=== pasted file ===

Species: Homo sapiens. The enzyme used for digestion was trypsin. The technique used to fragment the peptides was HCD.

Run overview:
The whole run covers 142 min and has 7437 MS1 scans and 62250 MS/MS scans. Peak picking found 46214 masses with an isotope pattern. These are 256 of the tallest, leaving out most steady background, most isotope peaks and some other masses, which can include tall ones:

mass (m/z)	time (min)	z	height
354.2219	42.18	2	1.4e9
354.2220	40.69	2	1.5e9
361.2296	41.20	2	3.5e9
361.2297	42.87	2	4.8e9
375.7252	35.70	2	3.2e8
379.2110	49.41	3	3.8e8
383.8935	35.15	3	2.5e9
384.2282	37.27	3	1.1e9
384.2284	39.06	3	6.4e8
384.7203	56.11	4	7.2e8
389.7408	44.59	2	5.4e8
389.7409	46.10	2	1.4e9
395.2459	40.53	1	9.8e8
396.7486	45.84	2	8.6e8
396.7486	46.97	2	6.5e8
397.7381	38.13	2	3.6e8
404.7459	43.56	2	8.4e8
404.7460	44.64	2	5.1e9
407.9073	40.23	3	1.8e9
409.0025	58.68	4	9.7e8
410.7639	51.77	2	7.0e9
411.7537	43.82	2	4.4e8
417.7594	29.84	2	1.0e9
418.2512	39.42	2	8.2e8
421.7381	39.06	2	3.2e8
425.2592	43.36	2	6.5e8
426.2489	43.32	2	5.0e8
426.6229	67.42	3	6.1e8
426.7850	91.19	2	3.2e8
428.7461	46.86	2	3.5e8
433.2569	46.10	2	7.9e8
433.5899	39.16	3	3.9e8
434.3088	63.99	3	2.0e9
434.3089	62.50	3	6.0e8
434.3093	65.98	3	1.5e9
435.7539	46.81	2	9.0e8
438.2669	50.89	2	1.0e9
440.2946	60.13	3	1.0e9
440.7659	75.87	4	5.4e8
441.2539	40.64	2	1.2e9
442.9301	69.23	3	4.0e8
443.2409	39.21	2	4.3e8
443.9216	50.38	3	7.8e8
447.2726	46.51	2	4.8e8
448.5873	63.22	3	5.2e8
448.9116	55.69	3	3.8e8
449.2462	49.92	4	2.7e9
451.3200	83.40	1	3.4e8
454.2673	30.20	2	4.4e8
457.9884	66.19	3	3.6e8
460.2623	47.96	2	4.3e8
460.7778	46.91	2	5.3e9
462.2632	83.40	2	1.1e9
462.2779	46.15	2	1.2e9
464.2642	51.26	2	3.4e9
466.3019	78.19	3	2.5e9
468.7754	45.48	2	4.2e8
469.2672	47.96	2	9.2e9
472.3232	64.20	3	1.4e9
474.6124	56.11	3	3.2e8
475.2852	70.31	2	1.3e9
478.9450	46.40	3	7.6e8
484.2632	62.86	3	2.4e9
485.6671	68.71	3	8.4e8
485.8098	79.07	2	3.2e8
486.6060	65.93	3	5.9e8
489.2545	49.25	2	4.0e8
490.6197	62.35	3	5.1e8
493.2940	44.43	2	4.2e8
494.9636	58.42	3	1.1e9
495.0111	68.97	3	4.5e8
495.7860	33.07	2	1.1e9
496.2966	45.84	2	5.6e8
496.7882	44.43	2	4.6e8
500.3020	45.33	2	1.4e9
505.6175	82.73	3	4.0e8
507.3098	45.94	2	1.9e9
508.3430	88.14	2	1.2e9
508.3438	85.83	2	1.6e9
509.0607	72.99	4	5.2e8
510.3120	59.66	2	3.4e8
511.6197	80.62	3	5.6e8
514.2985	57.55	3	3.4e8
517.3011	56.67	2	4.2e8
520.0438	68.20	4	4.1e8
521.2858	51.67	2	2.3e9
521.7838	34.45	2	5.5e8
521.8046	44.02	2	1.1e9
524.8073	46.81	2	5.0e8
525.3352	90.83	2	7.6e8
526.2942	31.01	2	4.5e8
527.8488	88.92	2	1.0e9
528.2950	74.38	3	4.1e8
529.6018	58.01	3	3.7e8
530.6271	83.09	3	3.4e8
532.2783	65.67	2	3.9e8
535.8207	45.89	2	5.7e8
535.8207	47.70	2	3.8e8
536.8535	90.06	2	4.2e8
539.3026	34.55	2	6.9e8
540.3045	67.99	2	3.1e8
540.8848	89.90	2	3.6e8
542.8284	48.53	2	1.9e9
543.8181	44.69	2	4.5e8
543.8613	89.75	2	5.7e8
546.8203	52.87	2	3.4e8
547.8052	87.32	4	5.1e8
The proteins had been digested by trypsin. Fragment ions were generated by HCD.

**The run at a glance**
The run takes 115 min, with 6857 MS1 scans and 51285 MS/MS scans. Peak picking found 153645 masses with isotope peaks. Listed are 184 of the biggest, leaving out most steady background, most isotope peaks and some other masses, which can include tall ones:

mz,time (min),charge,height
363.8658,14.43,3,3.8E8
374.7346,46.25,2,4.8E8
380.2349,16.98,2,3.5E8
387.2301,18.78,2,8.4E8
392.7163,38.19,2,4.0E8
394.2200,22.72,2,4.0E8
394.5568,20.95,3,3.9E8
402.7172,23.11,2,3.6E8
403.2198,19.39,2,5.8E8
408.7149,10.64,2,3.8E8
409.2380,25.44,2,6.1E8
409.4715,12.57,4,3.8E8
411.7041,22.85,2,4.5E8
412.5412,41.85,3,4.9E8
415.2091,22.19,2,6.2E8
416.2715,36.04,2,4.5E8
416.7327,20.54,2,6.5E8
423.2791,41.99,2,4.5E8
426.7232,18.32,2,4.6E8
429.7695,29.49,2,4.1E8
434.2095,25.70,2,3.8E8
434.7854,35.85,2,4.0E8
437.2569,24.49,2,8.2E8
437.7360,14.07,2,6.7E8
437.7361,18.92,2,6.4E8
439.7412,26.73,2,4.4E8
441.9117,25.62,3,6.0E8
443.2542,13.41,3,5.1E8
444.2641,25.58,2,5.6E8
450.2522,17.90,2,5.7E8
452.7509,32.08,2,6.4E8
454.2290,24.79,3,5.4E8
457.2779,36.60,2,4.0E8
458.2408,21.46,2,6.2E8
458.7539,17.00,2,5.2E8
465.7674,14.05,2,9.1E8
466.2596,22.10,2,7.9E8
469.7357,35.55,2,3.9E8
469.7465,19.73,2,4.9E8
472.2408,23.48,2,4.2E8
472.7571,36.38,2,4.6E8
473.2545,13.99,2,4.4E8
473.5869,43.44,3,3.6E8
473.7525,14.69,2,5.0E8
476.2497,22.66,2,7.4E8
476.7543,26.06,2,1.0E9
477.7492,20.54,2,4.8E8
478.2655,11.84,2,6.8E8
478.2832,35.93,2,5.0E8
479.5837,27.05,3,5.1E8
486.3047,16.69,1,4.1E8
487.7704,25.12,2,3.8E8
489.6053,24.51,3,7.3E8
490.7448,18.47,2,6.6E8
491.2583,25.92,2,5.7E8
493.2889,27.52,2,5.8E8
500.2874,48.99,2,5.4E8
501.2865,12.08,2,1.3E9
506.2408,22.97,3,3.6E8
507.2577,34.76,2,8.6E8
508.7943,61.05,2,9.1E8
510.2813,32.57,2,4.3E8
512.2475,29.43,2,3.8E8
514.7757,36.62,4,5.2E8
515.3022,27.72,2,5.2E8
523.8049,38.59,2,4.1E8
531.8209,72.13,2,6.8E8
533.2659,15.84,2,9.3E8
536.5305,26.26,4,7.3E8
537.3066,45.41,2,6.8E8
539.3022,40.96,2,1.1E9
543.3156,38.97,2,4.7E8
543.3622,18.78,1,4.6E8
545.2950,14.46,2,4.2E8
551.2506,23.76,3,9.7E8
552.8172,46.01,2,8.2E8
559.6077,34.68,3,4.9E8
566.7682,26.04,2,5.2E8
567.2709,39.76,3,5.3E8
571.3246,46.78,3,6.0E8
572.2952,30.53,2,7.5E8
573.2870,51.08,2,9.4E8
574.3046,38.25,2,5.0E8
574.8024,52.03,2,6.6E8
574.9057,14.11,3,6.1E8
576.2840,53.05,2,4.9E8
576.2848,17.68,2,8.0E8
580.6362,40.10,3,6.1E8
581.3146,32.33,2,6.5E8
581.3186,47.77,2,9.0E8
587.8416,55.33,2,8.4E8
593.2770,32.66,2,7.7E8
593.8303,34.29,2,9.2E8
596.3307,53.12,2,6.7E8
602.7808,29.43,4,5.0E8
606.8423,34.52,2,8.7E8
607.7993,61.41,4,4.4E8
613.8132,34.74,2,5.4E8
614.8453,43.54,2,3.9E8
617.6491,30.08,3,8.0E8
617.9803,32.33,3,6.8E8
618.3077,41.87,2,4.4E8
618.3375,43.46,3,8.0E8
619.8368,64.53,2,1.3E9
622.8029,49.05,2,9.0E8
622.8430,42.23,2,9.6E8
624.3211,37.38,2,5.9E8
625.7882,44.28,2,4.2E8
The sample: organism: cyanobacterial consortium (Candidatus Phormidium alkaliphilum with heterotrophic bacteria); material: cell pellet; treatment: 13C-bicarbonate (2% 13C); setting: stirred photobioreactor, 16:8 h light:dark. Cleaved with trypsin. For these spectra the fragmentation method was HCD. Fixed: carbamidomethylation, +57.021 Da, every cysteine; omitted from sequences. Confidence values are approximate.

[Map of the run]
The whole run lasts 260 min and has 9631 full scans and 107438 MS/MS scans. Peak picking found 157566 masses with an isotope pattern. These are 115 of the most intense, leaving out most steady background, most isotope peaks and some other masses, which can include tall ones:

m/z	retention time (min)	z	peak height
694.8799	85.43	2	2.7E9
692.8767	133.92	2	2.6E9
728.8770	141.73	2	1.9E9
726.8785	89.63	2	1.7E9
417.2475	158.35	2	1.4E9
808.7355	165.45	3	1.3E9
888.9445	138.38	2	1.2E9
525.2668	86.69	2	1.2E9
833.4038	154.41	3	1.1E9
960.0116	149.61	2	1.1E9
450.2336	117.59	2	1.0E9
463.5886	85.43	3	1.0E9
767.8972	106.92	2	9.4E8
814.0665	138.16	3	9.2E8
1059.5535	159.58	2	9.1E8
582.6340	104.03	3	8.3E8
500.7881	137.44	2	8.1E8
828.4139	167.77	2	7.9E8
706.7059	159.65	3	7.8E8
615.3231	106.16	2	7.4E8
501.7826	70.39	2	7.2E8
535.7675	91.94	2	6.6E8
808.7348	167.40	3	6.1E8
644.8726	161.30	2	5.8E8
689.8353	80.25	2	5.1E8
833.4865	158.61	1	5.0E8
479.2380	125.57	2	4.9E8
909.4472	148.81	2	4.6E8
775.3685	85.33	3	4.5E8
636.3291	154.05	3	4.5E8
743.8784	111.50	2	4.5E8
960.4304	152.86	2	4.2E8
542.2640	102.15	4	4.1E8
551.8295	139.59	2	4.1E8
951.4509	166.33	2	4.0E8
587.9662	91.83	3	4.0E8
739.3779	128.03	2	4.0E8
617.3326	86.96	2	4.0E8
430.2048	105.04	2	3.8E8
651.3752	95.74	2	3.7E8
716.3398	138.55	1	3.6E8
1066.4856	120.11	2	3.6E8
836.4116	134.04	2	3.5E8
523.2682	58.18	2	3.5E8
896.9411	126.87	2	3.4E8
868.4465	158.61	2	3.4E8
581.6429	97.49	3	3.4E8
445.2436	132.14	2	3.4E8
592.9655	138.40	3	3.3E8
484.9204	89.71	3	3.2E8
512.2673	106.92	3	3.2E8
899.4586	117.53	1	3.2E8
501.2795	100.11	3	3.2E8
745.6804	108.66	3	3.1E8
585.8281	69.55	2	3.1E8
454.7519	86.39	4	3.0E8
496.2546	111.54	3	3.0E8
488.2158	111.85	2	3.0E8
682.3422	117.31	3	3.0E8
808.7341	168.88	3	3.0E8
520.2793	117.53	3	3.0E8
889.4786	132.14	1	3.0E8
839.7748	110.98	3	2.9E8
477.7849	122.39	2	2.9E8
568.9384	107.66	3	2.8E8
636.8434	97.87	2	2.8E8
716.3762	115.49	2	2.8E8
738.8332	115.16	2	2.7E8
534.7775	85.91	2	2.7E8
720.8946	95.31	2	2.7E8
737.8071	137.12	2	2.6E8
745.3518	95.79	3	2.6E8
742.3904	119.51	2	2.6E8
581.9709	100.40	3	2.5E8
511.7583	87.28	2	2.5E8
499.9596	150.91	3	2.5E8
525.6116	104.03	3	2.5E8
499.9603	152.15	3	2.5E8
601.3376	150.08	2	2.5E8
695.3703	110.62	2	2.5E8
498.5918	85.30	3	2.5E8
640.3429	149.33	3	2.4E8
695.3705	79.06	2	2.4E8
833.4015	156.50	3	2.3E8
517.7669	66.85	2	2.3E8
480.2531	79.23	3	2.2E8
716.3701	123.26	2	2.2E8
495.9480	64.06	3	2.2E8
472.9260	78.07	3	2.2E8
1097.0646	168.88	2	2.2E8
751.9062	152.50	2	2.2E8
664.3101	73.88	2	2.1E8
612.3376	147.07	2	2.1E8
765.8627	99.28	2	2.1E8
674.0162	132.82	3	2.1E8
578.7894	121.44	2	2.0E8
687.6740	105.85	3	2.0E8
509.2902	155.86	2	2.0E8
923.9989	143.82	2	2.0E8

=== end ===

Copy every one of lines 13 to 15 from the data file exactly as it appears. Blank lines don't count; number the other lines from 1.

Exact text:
384.2284	39.06	3	6.4e8
384.7203	56.11	4	7.2e8
389.7408	44.59	2	5.4e8